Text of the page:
Analysis of Scary Movie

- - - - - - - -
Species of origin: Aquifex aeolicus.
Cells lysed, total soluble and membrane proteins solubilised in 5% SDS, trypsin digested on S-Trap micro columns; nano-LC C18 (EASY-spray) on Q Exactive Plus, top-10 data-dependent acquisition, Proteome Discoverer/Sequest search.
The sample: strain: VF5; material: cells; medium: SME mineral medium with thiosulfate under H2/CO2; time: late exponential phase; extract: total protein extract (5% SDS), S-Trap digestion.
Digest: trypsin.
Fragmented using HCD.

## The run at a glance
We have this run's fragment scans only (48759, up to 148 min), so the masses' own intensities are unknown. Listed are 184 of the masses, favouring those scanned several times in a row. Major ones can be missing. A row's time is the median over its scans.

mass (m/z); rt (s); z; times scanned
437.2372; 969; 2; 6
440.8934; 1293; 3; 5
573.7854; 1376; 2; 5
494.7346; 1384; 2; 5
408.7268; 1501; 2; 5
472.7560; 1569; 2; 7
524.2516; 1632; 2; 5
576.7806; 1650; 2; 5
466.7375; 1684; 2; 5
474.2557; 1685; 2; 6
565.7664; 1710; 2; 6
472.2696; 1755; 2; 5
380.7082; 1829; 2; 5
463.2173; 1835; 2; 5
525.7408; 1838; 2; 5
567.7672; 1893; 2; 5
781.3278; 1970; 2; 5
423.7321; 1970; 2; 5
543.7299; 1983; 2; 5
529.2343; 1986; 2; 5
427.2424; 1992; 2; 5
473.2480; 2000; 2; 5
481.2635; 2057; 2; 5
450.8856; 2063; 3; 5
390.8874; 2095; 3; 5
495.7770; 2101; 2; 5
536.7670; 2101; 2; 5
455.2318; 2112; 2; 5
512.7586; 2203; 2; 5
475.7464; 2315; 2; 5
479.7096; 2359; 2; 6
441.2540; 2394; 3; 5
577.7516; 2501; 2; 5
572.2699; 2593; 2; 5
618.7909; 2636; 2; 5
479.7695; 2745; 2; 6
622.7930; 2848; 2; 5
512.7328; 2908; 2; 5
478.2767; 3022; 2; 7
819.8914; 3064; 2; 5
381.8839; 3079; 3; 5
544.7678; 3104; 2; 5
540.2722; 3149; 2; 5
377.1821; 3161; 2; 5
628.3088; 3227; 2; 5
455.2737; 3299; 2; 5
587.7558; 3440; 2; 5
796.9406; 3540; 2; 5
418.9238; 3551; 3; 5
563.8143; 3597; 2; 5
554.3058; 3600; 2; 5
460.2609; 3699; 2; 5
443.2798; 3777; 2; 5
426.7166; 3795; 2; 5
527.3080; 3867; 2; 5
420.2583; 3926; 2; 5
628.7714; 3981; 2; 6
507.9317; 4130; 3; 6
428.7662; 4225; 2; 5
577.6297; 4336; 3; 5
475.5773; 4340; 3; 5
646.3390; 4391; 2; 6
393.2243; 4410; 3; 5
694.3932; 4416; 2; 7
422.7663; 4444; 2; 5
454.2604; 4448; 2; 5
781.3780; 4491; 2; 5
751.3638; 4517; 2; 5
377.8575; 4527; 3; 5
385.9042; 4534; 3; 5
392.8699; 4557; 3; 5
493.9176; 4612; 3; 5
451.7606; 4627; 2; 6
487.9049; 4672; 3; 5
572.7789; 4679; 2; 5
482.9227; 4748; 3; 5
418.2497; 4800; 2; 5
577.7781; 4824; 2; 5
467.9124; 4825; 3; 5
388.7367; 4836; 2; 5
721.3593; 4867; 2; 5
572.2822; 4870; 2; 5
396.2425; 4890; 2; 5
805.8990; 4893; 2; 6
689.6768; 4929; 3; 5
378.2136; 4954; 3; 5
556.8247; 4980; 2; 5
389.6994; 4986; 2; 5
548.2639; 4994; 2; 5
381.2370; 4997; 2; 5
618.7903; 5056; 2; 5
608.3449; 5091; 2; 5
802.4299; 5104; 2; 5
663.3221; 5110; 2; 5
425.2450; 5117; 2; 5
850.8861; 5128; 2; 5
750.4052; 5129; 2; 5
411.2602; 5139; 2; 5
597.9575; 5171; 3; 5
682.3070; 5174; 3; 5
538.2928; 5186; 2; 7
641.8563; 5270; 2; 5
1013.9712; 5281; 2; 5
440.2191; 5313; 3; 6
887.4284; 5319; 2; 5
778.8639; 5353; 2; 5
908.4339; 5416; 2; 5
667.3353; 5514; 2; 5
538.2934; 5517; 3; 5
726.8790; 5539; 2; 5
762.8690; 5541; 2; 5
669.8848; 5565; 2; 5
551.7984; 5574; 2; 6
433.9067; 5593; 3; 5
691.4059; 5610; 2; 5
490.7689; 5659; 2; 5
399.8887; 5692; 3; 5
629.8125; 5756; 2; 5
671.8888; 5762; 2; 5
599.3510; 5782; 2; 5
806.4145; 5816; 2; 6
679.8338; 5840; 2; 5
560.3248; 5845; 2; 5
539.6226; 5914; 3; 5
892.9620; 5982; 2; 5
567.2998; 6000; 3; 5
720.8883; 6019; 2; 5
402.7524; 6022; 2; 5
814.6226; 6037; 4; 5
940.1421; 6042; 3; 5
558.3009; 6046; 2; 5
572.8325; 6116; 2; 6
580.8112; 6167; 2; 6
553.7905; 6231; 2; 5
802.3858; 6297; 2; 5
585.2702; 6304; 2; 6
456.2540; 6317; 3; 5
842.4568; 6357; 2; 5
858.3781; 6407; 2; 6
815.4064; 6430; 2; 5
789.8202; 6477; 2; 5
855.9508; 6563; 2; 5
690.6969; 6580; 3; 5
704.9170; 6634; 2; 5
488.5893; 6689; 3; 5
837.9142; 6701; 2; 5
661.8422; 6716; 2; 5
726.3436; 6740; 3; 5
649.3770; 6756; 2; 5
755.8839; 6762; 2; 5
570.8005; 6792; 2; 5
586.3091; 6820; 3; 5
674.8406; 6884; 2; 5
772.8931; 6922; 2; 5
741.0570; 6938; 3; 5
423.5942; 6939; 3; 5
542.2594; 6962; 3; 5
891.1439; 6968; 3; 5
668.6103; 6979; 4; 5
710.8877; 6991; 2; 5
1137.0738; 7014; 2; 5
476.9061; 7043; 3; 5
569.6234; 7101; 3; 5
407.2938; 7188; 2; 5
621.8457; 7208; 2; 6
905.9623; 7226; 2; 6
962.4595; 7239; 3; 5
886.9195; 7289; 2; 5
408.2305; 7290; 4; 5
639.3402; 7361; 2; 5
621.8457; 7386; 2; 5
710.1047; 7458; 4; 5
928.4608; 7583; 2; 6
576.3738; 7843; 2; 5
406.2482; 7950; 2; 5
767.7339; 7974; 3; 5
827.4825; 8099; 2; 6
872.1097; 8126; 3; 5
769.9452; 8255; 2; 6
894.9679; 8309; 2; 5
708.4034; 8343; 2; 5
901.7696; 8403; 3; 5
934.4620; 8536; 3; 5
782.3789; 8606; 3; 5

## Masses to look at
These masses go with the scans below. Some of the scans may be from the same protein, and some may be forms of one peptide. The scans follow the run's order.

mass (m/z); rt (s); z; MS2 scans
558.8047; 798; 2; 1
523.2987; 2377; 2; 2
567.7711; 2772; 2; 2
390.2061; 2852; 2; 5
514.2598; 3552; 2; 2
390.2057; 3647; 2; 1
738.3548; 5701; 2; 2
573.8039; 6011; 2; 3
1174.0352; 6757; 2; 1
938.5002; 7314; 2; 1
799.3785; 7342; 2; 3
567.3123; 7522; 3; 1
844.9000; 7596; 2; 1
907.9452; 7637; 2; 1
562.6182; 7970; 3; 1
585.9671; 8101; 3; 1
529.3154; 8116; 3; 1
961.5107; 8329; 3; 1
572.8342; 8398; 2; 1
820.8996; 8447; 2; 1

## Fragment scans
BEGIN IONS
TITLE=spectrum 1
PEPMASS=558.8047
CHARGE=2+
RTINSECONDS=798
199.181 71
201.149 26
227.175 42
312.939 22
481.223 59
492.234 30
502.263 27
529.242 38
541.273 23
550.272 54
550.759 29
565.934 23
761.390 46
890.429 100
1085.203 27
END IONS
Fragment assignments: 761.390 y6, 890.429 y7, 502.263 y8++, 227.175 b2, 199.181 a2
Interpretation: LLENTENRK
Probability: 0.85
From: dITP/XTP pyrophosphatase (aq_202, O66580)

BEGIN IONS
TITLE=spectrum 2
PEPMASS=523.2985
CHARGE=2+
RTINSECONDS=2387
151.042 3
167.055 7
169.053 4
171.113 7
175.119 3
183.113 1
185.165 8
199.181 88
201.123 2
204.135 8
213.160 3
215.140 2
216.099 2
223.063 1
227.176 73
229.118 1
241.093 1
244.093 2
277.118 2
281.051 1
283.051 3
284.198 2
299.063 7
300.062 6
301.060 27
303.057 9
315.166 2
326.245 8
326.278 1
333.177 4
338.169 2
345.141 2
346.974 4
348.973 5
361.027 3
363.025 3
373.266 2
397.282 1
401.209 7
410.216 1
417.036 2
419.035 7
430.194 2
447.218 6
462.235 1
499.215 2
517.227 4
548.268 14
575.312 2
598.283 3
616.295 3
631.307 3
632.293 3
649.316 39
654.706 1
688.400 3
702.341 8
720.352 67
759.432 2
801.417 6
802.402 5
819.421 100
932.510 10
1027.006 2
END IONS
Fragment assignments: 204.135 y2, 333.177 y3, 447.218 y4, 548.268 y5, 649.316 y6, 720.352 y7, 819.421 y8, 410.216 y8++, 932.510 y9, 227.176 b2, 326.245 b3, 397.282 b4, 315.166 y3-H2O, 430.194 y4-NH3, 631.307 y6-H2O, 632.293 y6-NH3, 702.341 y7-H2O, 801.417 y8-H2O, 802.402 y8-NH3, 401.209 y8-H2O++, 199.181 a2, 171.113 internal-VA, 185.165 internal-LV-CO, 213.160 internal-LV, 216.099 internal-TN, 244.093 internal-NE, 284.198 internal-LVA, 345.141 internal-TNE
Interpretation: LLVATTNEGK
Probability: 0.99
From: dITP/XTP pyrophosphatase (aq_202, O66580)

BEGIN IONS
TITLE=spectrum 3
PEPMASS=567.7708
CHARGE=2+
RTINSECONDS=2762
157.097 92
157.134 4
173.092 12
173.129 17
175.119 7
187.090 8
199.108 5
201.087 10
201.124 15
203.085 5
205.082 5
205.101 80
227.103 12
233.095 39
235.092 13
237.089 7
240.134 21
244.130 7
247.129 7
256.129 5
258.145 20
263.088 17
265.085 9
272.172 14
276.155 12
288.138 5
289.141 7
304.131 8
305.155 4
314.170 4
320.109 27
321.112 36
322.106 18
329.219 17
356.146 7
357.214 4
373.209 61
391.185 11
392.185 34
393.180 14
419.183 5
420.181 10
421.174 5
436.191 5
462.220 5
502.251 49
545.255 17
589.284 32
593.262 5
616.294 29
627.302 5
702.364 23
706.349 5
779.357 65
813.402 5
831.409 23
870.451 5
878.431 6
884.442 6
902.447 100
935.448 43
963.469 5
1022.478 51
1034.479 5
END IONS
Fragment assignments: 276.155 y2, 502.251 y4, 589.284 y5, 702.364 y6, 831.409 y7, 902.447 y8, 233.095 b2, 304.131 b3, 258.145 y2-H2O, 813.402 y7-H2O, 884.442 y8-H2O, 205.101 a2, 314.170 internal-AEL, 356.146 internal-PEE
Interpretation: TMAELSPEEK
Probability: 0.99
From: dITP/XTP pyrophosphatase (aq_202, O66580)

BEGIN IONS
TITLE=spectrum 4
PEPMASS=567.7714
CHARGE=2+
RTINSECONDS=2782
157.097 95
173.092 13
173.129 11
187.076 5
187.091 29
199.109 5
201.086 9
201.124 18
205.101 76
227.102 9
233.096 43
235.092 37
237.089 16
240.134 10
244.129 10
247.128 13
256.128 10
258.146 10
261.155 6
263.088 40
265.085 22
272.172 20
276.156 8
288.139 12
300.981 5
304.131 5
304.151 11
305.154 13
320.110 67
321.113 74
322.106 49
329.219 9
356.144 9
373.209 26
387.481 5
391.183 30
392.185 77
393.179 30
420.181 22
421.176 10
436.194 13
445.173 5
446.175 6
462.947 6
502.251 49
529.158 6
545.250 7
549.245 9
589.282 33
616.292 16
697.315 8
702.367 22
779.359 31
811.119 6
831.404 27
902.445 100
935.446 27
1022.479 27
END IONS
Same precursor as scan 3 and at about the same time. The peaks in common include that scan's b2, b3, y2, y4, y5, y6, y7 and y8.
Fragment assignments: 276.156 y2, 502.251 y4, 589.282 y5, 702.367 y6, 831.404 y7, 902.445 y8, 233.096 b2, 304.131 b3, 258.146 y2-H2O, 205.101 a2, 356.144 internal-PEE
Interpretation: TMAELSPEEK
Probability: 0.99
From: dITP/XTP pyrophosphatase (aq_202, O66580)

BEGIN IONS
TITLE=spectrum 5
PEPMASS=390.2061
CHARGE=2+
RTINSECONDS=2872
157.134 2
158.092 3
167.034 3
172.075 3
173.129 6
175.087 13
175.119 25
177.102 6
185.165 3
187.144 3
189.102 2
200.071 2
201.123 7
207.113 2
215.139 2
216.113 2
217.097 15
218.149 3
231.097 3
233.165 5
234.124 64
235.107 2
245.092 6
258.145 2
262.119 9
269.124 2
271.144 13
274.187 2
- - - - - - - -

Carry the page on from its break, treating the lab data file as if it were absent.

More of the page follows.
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Intertextuality in Scary Movie In his article, “Intertextuality and the Discourse Community,” James Porter proclaims that writers are collectors who accumulate fragments of texts from the past and assemble them to create new meanings, a concept called intertextuality. Intertextuality allows the audience to create meaning. Therefore, learning to see texts and writers through the idea that the author is not only the creator of meaning requires one to rethink research, plagiarism, and the author in a new regard that goes against most reader’s definition of what authorship and writing are. Successful writing from authors “helps to redefine the matrix and in that way becomes creative” (Porter). Although the author for the trailer of Scary Movie uses mainly fragments of other texts, he brings them together in a unique way that “alters the text” of horror movies (Porter). Directed by Keenan Ivory Wayans in 2000, the trailer for Scary Movie is clearly intended for an audience interested in comedy, yet also uses numerous horror clichés. The trailer begins with a girl answering her phone, in which a guy with a deep toned voice starts talking to her. He asks her different questions, but before she can answer, the caller who looks exactly like Ghostface from Scream, jumps from behind the curtains with a knife in his hand. He chases her outside where he rips off her clothes, leaving her in only underwear. The comedy of the movie reveals itself when the girl begins to run through the sprinklers in slow motion like a girl on Baywatch would. The trailer moves on to the guy wearing the Ghostface mask inside another girl’s house where he calls her while he’s in the house. Then he chases her up the stairs, and fights her in a style taken from The Matrix while holding the same knife the entire time. The trailer then flashes between a girl running through the woods in the dark and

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